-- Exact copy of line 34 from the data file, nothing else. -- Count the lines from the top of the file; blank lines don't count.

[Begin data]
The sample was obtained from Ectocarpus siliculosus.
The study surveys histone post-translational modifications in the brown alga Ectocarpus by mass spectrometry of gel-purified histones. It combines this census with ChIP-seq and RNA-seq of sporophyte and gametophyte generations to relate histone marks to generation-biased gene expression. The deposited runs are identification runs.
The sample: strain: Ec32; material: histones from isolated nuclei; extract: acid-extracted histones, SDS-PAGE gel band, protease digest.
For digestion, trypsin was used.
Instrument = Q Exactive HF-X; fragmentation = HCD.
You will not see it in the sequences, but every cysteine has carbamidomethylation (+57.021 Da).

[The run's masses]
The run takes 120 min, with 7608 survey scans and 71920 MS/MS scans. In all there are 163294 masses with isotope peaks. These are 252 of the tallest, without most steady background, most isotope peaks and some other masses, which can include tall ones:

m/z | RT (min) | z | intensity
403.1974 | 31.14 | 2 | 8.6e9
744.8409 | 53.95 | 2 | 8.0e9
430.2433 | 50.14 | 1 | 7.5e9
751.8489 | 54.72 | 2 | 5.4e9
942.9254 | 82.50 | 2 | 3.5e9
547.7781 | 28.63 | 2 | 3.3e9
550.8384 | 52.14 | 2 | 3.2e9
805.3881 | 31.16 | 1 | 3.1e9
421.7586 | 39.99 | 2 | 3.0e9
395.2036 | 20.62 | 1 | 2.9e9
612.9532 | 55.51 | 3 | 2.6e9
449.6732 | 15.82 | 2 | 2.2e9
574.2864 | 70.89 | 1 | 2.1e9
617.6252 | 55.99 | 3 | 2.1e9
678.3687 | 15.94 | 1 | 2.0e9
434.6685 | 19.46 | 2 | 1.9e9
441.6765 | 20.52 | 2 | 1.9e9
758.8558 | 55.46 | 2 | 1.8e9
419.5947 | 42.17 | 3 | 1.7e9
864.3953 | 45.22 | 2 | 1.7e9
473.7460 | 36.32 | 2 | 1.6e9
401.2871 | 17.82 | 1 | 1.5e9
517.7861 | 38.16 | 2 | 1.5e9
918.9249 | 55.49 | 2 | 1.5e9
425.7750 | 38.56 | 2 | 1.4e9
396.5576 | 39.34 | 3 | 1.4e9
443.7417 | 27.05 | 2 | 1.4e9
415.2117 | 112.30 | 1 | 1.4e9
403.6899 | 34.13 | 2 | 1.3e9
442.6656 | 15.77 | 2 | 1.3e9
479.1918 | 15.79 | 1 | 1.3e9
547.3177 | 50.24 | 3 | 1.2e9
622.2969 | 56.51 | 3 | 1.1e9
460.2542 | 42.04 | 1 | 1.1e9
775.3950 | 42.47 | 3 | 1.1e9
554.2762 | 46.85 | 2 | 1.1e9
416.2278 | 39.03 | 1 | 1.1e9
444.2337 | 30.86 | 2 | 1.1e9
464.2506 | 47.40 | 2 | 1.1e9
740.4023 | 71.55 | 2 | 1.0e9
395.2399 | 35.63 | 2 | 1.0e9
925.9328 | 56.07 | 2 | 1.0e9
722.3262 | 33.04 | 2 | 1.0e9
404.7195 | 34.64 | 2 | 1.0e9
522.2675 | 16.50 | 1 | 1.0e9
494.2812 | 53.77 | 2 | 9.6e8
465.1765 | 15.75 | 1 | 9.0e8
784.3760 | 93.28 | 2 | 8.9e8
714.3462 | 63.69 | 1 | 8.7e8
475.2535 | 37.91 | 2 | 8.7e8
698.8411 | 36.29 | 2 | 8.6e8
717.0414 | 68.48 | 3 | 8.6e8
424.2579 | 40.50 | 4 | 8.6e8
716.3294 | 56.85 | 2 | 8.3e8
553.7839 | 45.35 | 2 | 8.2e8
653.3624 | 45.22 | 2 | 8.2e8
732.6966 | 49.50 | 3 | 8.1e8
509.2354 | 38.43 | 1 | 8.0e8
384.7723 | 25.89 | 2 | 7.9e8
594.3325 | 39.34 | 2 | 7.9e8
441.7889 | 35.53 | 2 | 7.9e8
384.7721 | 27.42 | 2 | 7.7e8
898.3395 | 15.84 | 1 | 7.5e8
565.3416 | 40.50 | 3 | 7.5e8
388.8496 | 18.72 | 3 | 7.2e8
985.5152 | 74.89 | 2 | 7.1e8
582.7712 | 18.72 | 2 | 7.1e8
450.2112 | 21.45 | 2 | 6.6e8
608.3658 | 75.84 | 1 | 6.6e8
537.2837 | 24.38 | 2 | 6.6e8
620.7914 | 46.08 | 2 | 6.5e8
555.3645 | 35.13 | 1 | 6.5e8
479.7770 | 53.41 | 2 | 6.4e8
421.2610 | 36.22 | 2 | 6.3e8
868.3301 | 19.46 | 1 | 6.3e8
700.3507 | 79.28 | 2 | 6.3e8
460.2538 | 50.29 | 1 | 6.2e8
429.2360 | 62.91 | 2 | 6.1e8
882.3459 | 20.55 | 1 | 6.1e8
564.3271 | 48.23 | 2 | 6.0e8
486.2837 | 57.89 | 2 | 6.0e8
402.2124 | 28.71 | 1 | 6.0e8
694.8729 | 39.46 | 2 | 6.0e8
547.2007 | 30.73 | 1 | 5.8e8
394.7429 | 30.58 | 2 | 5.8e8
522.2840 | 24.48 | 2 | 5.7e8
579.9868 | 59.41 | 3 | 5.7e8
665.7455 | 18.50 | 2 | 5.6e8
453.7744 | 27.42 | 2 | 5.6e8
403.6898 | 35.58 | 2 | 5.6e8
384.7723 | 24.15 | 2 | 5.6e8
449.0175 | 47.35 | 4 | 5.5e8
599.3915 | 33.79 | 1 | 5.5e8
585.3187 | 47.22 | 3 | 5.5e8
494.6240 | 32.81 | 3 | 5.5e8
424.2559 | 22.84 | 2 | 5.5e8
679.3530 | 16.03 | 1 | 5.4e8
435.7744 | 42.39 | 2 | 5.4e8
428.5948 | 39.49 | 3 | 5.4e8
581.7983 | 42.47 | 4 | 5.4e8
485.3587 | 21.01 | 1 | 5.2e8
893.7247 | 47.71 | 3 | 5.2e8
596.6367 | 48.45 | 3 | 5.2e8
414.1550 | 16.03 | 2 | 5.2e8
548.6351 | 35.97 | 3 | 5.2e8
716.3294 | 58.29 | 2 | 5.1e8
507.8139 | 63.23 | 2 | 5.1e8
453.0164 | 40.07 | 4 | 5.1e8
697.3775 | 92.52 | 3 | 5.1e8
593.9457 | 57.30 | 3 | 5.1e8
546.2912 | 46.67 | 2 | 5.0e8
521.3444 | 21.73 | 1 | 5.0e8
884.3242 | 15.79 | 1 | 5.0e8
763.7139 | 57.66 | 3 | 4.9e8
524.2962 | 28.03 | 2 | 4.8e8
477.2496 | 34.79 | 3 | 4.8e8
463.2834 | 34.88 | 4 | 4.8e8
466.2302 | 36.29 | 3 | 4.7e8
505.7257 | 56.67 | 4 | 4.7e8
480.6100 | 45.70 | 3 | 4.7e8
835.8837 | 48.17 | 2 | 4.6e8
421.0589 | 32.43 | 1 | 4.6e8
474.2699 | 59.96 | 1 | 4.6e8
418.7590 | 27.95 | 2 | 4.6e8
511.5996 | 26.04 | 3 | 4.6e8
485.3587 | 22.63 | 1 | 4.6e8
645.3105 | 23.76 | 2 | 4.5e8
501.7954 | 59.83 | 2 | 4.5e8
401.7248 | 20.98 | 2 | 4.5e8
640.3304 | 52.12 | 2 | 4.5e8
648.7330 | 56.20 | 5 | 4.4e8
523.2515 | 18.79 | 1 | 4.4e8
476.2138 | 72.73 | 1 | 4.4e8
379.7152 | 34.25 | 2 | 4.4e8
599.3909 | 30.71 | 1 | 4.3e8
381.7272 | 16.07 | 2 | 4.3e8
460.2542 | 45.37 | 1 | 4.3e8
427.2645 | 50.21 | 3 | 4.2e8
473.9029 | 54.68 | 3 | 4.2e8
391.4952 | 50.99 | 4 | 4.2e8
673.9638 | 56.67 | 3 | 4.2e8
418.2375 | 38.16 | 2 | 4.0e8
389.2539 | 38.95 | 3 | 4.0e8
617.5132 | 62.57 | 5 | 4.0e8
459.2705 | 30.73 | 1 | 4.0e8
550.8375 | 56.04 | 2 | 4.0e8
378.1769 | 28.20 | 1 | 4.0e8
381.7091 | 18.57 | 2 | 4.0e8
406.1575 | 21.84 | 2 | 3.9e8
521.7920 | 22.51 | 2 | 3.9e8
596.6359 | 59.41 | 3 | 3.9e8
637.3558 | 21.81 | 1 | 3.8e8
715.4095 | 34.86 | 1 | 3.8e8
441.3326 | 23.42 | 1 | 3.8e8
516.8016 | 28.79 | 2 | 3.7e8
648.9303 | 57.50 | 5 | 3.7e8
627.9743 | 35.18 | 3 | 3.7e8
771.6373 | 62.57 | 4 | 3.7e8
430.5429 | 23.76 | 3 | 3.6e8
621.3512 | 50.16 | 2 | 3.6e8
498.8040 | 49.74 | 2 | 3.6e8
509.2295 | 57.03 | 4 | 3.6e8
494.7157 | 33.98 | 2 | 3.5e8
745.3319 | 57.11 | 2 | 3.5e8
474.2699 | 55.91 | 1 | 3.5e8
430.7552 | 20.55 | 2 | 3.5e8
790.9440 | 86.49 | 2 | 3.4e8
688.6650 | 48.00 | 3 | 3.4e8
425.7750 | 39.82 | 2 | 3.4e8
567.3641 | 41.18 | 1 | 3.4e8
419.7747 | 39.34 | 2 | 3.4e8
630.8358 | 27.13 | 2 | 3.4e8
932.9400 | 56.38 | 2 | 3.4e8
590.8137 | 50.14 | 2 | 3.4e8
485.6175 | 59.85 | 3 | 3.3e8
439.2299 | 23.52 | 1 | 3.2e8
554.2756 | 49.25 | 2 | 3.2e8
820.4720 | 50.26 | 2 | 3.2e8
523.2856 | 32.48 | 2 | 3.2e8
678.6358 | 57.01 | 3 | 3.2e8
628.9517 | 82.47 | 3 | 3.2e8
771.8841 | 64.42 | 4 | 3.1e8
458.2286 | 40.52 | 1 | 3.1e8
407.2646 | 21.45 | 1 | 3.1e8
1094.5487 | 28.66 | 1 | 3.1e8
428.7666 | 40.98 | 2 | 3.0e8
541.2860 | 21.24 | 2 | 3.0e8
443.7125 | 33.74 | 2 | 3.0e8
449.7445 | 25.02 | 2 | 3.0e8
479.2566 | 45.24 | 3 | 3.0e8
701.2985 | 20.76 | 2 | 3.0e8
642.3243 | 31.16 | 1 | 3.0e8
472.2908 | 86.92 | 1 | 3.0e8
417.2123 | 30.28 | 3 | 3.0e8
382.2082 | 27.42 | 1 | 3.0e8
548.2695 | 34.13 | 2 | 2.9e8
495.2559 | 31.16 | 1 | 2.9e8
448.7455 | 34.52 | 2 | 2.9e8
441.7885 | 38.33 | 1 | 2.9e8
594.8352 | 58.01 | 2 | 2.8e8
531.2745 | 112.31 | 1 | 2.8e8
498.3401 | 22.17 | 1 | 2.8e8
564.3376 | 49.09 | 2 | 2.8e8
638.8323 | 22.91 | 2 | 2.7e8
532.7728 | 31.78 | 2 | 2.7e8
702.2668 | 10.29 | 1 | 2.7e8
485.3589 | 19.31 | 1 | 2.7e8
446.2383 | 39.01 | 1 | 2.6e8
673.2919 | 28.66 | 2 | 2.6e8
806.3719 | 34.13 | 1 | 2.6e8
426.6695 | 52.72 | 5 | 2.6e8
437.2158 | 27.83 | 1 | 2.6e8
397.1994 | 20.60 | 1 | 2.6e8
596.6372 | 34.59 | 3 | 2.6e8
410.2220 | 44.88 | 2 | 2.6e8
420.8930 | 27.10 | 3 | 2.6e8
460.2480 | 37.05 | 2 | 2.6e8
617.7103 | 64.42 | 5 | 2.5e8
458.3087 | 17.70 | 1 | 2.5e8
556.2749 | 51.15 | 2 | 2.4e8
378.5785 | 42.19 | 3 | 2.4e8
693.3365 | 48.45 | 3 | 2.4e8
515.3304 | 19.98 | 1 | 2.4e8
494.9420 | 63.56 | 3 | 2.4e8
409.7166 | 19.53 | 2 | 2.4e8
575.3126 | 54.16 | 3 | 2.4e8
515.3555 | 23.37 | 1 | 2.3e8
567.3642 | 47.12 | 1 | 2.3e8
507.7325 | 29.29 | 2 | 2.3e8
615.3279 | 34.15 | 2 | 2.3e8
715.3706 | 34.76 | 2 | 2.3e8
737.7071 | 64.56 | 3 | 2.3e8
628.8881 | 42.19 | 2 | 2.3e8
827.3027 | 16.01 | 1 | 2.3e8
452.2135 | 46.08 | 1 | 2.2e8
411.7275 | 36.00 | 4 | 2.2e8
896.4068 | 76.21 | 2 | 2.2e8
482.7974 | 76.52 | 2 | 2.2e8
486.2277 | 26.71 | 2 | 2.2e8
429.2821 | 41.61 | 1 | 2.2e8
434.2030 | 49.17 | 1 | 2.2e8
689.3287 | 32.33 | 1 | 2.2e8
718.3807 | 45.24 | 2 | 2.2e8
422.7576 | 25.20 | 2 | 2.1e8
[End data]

425.7750 | 38.56 | 2 | 1.4e9